SPRING 2020

DEPARTMENT OF COMMUNICATION - SPRING 2020 COURSE LISTING

Go to http://tritonlink.ucsd.edu for more important enrollment 
and registration information for 2019-2020
For course descriptions please visit the UCSD catalog at:
http://www.ucsd.edu/catalog/courses/COMM.html

Junior Seminars

COMM 190: A00

Instructor: Caroline Collins

Day & Time: Wednesday 11:00am -1:50pm

Title: Making 'Americanness' in Popular Culture

Description: This junior seminar examines how popular cultural products and narratives (re)construct and define ‘Americanness.’ Examining diverse sources such as films, music, sports, books, social media, comics, artwork, monuments, museums, holidays, commemorations, and tourist attractions, this course challenges students to explore the complex and often taken-for-granted relationship between notions of ‘Americanness’ and popular culture and the political stakes of this construction.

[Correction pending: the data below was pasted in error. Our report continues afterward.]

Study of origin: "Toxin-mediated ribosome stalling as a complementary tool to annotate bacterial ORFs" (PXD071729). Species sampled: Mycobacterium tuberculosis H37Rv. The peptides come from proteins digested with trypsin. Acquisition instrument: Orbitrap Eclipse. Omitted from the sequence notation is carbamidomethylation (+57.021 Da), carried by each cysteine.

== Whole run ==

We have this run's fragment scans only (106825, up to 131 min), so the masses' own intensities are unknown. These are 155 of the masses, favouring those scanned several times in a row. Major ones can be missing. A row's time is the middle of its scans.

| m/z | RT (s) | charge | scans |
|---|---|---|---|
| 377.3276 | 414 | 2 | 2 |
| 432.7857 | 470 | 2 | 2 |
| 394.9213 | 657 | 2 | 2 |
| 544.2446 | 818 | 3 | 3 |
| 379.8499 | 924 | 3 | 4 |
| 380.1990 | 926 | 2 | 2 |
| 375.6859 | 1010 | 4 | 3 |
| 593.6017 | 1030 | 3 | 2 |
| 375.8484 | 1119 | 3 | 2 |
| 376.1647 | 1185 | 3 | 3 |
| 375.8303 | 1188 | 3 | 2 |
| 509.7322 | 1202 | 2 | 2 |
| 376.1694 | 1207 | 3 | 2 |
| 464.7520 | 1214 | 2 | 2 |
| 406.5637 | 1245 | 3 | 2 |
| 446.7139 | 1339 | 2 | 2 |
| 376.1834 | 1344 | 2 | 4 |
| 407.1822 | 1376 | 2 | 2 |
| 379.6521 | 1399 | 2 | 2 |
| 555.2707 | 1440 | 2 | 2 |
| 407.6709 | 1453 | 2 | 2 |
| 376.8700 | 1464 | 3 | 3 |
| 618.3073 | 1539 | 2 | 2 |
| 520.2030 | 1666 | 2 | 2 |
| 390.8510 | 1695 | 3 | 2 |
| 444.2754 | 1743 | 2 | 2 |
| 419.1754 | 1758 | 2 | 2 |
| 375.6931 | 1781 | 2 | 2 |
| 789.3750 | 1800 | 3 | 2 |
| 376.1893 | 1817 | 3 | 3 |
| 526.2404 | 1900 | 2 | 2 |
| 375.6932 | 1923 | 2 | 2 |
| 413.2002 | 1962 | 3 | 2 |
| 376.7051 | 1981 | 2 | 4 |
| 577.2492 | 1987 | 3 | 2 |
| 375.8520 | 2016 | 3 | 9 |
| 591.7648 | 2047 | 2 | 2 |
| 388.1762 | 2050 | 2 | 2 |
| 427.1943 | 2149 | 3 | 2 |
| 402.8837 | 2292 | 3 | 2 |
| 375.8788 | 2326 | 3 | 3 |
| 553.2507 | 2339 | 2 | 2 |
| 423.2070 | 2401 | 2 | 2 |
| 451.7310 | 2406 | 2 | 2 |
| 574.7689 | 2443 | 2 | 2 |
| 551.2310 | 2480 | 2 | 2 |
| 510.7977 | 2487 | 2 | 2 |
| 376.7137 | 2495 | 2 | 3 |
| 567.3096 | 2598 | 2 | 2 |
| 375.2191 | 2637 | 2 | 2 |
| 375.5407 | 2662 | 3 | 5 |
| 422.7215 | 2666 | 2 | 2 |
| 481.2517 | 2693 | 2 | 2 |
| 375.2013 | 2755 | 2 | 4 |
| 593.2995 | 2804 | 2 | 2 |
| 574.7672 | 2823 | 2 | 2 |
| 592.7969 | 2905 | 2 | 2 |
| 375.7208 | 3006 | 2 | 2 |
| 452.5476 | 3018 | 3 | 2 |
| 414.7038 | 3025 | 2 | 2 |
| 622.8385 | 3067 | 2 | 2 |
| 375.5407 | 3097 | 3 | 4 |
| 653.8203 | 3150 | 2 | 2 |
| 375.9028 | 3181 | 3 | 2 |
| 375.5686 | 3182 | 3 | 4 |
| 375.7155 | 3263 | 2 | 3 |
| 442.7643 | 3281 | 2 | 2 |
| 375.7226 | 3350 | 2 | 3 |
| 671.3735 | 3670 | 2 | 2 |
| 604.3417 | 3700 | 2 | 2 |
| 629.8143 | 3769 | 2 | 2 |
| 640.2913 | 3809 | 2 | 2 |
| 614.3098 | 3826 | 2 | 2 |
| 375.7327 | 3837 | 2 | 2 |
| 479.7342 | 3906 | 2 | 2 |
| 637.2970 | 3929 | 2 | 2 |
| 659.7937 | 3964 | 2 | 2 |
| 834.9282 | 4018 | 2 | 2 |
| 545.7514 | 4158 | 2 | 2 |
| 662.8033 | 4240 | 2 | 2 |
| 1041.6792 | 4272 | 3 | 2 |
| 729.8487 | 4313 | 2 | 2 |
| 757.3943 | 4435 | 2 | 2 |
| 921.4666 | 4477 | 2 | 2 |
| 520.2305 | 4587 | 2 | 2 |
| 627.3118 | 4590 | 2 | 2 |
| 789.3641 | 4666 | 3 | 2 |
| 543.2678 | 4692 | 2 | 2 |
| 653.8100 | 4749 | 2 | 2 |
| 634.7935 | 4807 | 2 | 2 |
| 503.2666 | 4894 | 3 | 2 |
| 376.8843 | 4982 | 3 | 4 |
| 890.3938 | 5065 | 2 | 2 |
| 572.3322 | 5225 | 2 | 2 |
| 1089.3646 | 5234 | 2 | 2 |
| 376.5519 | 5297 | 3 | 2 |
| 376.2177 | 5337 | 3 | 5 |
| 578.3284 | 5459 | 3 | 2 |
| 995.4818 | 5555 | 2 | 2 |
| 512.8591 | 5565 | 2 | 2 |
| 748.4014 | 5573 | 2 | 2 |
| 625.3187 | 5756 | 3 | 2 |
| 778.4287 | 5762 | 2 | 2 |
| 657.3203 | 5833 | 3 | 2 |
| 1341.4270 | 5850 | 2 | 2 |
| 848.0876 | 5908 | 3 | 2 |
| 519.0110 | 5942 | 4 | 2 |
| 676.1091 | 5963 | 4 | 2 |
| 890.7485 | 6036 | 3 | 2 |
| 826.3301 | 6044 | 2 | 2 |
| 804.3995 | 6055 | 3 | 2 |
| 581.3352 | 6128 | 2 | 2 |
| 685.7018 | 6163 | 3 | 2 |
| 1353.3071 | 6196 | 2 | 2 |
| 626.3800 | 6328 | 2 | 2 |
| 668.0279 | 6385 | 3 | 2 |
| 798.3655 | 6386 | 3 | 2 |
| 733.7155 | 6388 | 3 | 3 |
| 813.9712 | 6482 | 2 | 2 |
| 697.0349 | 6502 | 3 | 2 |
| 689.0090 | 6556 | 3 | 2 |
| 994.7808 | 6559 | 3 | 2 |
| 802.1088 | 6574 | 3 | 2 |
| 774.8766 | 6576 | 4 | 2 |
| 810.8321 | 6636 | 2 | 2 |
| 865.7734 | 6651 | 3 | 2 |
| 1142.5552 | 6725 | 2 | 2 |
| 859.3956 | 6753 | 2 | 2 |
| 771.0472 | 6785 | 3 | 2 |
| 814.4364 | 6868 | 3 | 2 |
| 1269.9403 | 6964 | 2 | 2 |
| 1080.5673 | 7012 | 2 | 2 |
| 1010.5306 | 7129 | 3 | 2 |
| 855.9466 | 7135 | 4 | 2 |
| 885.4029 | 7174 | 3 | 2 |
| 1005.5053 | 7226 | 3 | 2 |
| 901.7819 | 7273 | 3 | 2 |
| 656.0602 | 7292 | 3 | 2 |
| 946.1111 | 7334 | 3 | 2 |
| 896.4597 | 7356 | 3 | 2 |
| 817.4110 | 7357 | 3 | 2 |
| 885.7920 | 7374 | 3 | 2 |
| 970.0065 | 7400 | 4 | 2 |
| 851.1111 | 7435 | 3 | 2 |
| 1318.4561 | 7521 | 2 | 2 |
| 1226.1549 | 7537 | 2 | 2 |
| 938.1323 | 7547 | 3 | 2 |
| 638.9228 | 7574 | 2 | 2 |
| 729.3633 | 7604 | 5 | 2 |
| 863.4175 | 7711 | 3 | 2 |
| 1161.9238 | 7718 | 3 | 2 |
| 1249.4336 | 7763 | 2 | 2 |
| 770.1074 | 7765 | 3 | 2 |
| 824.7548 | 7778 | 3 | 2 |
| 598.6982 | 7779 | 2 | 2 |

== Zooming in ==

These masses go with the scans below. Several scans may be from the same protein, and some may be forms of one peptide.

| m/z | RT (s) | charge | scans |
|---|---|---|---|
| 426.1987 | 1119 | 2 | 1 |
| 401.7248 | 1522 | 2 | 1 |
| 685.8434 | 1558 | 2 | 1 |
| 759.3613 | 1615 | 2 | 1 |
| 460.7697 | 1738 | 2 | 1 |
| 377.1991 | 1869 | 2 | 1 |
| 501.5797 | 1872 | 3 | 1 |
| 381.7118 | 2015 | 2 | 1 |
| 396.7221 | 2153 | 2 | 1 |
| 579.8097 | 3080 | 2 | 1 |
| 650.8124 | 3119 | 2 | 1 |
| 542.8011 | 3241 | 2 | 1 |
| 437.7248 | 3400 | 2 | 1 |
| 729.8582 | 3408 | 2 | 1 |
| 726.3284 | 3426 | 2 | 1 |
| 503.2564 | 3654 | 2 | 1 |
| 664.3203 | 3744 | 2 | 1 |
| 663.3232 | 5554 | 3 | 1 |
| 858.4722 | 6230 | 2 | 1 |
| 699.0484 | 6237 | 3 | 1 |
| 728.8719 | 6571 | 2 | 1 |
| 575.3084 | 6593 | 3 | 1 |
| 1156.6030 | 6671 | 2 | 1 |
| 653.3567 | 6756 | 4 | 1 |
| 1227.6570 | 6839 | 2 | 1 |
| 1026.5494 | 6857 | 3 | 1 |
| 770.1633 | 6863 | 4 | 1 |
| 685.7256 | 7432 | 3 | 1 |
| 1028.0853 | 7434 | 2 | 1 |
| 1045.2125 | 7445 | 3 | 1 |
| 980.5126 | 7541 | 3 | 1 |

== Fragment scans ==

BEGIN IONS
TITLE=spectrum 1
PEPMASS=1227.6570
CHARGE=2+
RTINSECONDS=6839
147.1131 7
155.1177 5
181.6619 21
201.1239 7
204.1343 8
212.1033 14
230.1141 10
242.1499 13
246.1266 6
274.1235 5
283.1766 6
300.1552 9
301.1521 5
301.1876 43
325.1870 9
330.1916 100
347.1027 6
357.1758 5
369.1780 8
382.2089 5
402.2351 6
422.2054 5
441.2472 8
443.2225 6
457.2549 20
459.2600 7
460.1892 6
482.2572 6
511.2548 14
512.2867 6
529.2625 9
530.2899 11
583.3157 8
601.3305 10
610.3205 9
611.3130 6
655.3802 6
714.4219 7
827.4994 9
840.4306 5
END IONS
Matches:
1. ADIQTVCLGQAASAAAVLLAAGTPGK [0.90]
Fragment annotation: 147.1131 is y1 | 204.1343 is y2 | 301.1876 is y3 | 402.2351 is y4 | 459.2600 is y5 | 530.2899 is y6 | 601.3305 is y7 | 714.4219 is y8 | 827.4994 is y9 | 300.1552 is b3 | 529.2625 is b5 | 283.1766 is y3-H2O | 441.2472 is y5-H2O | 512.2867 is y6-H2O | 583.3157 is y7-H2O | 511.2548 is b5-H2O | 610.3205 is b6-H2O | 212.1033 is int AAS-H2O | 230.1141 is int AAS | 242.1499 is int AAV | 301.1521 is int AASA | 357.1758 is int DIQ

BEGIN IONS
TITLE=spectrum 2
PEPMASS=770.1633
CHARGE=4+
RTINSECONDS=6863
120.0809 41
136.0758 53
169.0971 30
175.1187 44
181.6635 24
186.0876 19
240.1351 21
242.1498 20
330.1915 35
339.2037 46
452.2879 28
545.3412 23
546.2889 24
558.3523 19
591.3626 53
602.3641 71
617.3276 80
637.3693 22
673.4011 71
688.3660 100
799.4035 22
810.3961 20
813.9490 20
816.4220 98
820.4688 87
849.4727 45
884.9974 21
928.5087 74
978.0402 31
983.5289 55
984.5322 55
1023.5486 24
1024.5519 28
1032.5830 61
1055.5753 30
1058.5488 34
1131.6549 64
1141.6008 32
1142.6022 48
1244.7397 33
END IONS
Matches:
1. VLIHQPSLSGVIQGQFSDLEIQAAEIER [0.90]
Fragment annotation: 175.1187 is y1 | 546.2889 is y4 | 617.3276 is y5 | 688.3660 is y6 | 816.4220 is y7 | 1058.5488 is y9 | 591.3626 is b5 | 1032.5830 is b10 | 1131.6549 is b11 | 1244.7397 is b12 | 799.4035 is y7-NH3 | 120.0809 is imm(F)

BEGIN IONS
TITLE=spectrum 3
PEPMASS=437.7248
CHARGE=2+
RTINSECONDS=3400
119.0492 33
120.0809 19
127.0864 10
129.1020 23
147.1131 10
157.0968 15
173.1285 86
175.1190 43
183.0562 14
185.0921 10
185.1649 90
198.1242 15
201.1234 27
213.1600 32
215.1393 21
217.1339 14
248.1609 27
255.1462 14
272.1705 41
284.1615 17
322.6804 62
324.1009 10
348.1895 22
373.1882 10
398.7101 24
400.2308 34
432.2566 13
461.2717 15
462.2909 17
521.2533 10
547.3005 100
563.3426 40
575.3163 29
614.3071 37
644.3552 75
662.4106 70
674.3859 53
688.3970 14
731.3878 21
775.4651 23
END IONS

COMM 190: B00

Instructor: Angela Booker

Day & Time: Tuesday 9:30am -12:20pm

Title: Public Libraries, Power, & Collective Design Work

Description: This course explores the public library as a mediator of public need and access to public presence. During turbulent, traumatic, or uncertain times, public libraries have quietly served an institutional function grounding local, public access to basic needs. The institution sits at the heart of flows (and restrictions) of knowledge. In this course, we will explore ways in which public libraries serve multigenerational and varied socio-economically needs. We will consider specific cases in which public libraries have responded to change and grappled with circumstances that extend beyond their popularly understood purview